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Most South Africans are defaulting on their personal loans

By Opinion Time of article published Mar 31, 2021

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As a nation, our dismal track record in terms of debt and defaulting on repayments is nothing new – but the onset of Covid-19 has brought with it a debt pandemic that we need to recognise and rectify.

This is according to Sebastien Alexanderson, CEO of National Debt Advisors (NDA) - South Africa’s leading debt solutions provider. Alexanderson explains that a recent analyses of their customer book demonstrated the far-reaching effect that Covid-19 has had on the finances of South Africans.

“Between March and December 2020 the analyses done by our National Debt Advisors Research Department showed that Covid 19, the lockdown and subsequent interruption of income negatively impacted the finances of 80% of South African households,” says Alexanderson.

“With an already indebted nation – who are historically poor debt re-payers – this has been like adding fuel to a fire,” says Alexanderson. “Around 10% of our clients missed payments or made short payments on home loans and vehicles – with unsecured debt having the highest delinquency rates”.

Alexanderson added that up to 40% skipped retail store payments, and nearly 60% skipped personal loan payments. Furthermore, the latest Consumer Default Index (CDI) by Experian indicates that personal loans saw a deterioration while credit cards and retail store accounts have shown steady improvement. “Less people tend to skip retail store payments because they still need to keep their accounts going – as many people have resorted to buying necessities like food or school clothes on their credit cards or store accounts,” says Alexanderson.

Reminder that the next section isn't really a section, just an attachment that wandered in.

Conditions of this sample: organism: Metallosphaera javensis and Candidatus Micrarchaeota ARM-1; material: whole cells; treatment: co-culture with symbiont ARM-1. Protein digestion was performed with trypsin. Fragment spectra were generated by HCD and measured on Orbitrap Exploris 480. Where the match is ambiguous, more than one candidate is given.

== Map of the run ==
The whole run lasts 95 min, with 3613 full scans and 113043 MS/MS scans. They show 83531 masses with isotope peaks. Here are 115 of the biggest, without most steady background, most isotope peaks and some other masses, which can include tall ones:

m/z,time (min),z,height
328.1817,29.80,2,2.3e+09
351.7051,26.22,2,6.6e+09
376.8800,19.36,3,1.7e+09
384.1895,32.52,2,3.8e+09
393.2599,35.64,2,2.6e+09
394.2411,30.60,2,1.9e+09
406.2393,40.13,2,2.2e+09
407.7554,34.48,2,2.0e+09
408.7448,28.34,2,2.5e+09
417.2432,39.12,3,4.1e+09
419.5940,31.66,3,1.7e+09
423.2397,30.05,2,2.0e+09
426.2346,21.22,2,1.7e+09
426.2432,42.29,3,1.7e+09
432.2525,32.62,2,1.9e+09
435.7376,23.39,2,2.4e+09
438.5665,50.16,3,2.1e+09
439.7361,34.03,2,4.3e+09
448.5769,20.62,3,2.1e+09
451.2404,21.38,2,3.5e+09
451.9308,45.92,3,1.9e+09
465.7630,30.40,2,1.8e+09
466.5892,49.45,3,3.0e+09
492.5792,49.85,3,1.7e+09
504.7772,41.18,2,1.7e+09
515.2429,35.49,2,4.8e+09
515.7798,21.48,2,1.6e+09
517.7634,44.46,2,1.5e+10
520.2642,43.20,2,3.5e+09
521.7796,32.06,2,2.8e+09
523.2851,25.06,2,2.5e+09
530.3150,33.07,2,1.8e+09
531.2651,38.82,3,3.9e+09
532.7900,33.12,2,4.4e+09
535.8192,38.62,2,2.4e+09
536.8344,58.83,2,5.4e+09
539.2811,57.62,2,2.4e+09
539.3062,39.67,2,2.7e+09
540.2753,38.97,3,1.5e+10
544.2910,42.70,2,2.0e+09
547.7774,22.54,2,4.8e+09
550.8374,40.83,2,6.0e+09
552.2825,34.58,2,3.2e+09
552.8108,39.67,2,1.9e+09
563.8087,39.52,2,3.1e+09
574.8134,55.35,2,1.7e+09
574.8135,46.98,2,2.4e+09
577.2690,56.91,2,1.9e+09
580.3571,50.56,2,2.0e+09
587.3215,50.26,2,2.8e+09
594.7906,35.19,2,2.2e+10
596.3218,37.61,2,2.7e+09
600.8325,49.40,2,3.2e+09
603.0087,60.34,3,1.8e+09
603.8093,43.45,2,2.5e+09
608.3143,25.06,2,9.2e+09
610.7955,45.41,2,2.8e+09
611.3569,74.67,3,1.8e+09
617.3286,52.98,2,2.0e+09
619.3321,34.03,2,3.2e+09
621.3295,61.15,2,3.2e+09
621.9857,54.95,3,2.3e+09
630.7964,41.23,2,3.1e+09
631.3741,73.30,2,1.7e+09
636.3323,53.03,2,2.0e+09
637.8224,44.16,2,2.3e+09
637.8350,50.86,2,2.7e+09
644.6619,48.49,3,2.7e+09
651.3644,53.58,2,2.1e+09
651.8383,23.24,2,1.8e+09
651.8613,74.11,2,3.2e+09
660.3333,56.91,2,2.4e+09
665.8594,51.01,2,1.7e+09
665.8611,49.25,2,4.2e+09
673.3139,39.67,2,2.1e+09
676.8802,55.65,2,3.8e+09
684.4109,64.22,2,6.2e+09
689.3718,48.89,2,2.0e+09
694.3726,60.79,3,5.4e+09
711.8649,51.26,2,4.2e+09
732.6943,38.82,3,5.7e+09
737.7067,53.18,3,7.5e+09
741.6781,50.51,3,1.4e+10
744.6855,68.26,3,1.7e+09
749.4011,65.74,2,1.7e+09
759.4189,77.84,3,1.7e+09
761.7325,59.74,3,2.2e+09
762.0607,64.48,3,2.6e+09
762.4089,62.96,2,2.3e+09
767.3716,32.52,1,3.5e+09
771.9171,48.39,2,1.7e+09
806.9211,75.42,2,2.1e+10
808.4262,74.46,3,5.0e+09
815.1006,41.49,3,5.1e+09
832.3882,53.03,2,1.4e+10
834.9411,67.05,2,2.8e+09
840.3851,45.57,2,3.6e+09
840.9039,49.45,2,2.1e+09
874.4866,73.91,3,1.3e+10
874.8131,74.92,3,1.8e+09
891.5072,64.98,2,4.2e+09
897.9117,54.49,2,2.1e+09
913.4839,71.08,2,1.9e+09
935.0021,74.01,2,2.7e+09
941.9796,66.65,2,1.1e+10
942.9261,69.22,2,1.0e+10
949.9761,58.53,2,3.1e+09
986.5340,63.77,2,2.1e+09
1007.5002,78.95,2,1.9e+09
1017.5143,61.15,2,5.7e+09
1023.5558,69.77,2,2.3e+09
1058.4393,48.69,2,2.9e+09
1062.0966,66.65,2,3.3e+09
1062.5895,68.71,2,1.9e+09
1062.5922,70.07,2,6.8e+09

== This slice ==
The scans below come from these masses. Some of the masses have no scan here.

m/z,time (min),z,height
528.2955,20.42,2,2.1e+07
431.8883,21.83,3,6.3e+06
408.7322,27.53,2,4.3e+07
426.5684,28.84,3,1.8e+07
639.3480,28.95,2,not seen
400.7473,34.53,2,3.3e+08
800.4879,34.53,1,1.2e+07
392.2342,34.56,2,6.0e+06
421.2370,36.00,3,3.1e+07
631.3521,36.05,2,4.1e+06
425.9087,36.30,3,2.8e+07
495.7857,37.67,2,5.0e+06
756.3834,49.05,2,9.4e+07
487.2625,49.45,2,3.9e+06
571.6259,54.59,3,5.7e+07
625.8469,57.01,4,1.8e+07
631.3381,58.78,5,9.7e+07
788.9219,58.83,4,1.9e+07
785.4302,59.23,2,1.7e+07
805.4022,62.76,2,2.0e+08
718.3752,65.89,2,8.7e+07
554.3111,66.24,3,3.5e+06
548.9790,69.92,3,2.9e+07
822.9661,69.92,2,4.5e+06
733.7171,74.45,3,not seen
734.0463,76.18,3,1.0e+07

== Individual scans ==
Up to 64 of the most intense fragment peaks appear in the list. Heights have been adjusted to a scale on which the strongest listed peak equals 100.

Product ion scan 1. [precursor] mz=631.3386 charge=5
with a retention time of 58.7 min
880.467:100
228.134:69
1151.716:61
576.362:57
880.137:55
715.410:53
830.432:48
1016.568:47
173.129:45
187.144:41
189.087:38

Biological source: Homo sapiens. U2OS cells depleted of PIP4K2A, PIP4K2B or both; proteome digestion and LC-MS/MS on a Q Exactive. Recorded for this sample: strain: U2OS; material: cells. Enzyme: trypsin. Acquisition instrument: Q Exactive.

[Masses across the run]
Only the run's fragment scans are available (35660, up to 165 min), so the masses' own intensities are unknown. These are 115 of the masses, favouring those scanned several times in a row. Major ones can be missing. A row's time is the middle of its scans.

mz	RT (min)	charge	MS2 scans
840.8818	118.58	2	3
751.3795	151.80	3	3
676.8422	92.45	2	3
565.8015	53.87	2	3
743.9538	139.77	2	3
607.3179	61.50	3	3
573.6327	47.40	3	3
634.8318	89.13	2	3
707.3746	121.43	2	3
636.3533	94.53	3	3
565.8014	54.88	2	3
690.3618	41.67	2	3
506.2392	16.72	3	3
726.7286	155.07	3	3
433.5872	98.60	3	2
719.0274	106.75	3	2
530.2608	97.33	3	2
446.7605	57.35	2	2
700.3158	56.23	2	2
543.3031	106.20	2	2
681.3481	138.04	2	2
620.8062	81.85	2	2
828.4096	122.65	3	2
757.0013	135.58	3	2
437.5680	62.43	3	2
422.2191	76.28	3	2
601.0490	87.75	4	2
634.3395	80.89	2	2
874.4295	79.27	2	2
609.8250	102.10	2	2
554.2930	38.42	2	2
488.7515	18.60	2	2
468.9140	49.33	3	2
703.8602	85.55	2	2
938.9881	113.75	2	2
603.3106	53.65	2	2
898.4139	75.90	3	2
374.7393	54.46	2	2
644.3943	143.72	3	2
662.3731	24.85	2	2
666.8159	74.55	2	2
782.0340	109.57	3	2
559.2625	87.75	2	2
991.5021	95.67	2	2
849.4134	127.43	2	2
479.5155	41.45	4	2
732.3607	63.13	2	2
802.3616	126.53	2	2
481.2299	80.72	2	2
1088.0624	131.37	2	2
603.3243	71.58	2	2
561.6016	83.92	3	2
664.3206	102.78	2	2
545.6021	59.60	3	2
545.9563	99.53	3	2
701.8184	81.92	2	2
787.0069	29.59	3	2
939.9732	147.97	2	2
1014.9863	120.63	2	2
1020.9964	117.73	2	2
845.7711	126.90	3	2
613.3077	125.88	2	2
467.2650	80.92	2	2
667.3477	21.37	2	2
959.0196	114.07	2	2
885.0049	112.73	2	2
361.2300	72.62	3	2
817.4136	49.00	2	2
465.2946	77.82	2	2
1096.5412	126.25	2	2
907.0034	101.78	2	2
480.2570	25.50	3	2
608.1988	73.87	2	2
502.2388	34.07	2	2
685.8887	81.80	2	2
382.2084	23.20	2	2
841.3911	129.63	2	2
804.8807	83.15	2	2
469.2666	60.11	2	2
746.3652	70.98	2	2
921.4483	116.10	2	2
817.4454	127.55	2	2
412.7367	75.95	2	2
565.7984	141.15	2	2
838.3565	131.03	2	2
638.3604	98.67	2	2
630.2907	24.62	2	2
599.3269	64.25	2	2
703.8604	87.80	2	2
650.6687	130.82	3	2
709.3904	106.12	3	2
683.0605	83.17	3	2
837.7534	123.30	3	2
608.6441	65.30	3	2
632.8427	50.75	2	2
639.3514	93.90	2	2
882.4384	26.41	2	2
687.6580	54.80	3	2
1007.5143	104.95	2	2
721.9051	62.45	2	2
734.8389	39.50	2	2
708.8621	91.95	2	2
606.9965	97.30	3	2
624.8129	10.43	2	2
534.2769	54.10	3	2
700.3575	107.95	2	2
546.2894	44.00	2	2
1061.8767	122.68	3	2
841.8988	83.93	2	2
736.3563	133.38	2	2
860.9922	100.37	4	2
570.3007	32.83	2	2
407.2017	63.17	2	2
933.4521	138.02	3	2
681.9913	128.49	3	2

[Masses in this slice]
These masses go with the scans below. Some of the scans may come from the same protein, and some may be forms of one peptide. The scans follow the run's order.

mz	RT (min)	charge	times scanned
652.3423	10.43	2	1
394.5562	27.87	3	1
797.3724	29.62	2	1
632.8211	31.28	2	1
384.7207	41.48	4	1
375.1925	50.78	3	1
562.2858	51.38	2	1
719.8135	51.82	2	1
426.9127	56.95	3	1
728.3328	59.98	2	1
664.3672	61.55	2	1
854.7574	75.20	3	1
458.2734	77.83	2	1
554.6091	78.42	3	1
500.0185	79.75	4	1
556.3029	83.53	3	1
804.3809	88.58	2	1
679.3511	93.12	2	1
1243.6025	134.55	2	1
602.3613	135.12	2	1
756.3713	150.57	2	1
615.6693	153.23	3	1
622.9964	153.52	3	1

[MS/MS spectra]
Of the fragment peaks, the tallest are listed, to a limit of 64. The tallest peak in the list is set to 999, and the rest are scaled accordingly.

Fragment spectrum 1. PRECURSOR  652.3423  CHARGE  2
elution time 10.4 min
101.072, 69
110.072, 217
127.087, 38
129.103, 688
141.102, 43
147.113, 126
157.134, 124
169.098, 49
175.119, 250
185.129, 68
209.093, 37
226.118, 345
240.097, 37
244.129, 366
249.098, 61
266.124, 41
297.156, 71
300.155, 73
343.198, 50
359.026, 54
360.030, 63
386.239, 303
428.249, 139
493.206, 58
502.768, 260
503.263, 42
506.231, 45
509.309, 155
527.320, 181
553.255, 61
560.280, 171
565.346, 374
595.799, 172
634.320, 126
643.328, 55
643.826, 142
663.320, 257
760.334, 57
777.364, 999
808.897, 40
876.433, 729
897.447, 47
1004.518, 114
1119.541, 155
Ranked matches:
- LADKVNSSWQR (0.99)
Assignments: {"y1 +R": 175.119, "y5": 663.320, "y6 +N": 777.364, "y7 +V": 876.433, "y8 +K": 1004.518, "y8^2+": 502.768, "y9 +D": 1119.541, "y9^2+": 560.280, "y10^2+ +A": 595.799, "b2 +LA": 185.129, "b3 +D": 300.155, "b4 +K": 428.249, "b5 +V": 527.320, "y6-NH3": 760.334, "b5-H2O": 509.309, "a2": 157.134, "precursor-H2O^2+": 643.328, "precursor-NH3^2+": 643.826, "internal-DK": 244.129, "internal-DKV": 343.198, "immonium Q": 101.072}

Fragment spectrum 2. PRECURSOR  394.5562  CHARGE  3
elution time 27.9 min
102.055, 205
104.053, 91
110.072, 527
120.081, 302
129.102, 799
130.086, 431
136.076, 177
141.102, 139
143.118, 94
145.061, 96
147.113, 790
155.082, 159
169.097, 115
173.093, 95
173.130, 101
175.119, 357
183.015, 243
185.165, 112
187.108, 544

He further says that it is not a helpless situation and it’s important to realise that there is no shame in defaulting on debt commitments and there is help to be found.

“Many people continue to deny the reality of their situation. Subsequently leaving it too late to find viable solutions. Consumers should ideally be looking at options like debt review (as per the National Credit Act) the moment they are unable to service their regular monthly debt repayments and afford their living expenses. And not wait until legal action has commenced by a creditor. By this point in time they will find themselves having to fork out monies for legal fees – on a debt which could very easily have been restructured by a registered debt counsellor”.

If you find yourself in increasing debt, Alexanderson says that it’s important to know that you are not alone. “You have options and there are professionals who can help you,” he concludes.

PERSONAL FINANCE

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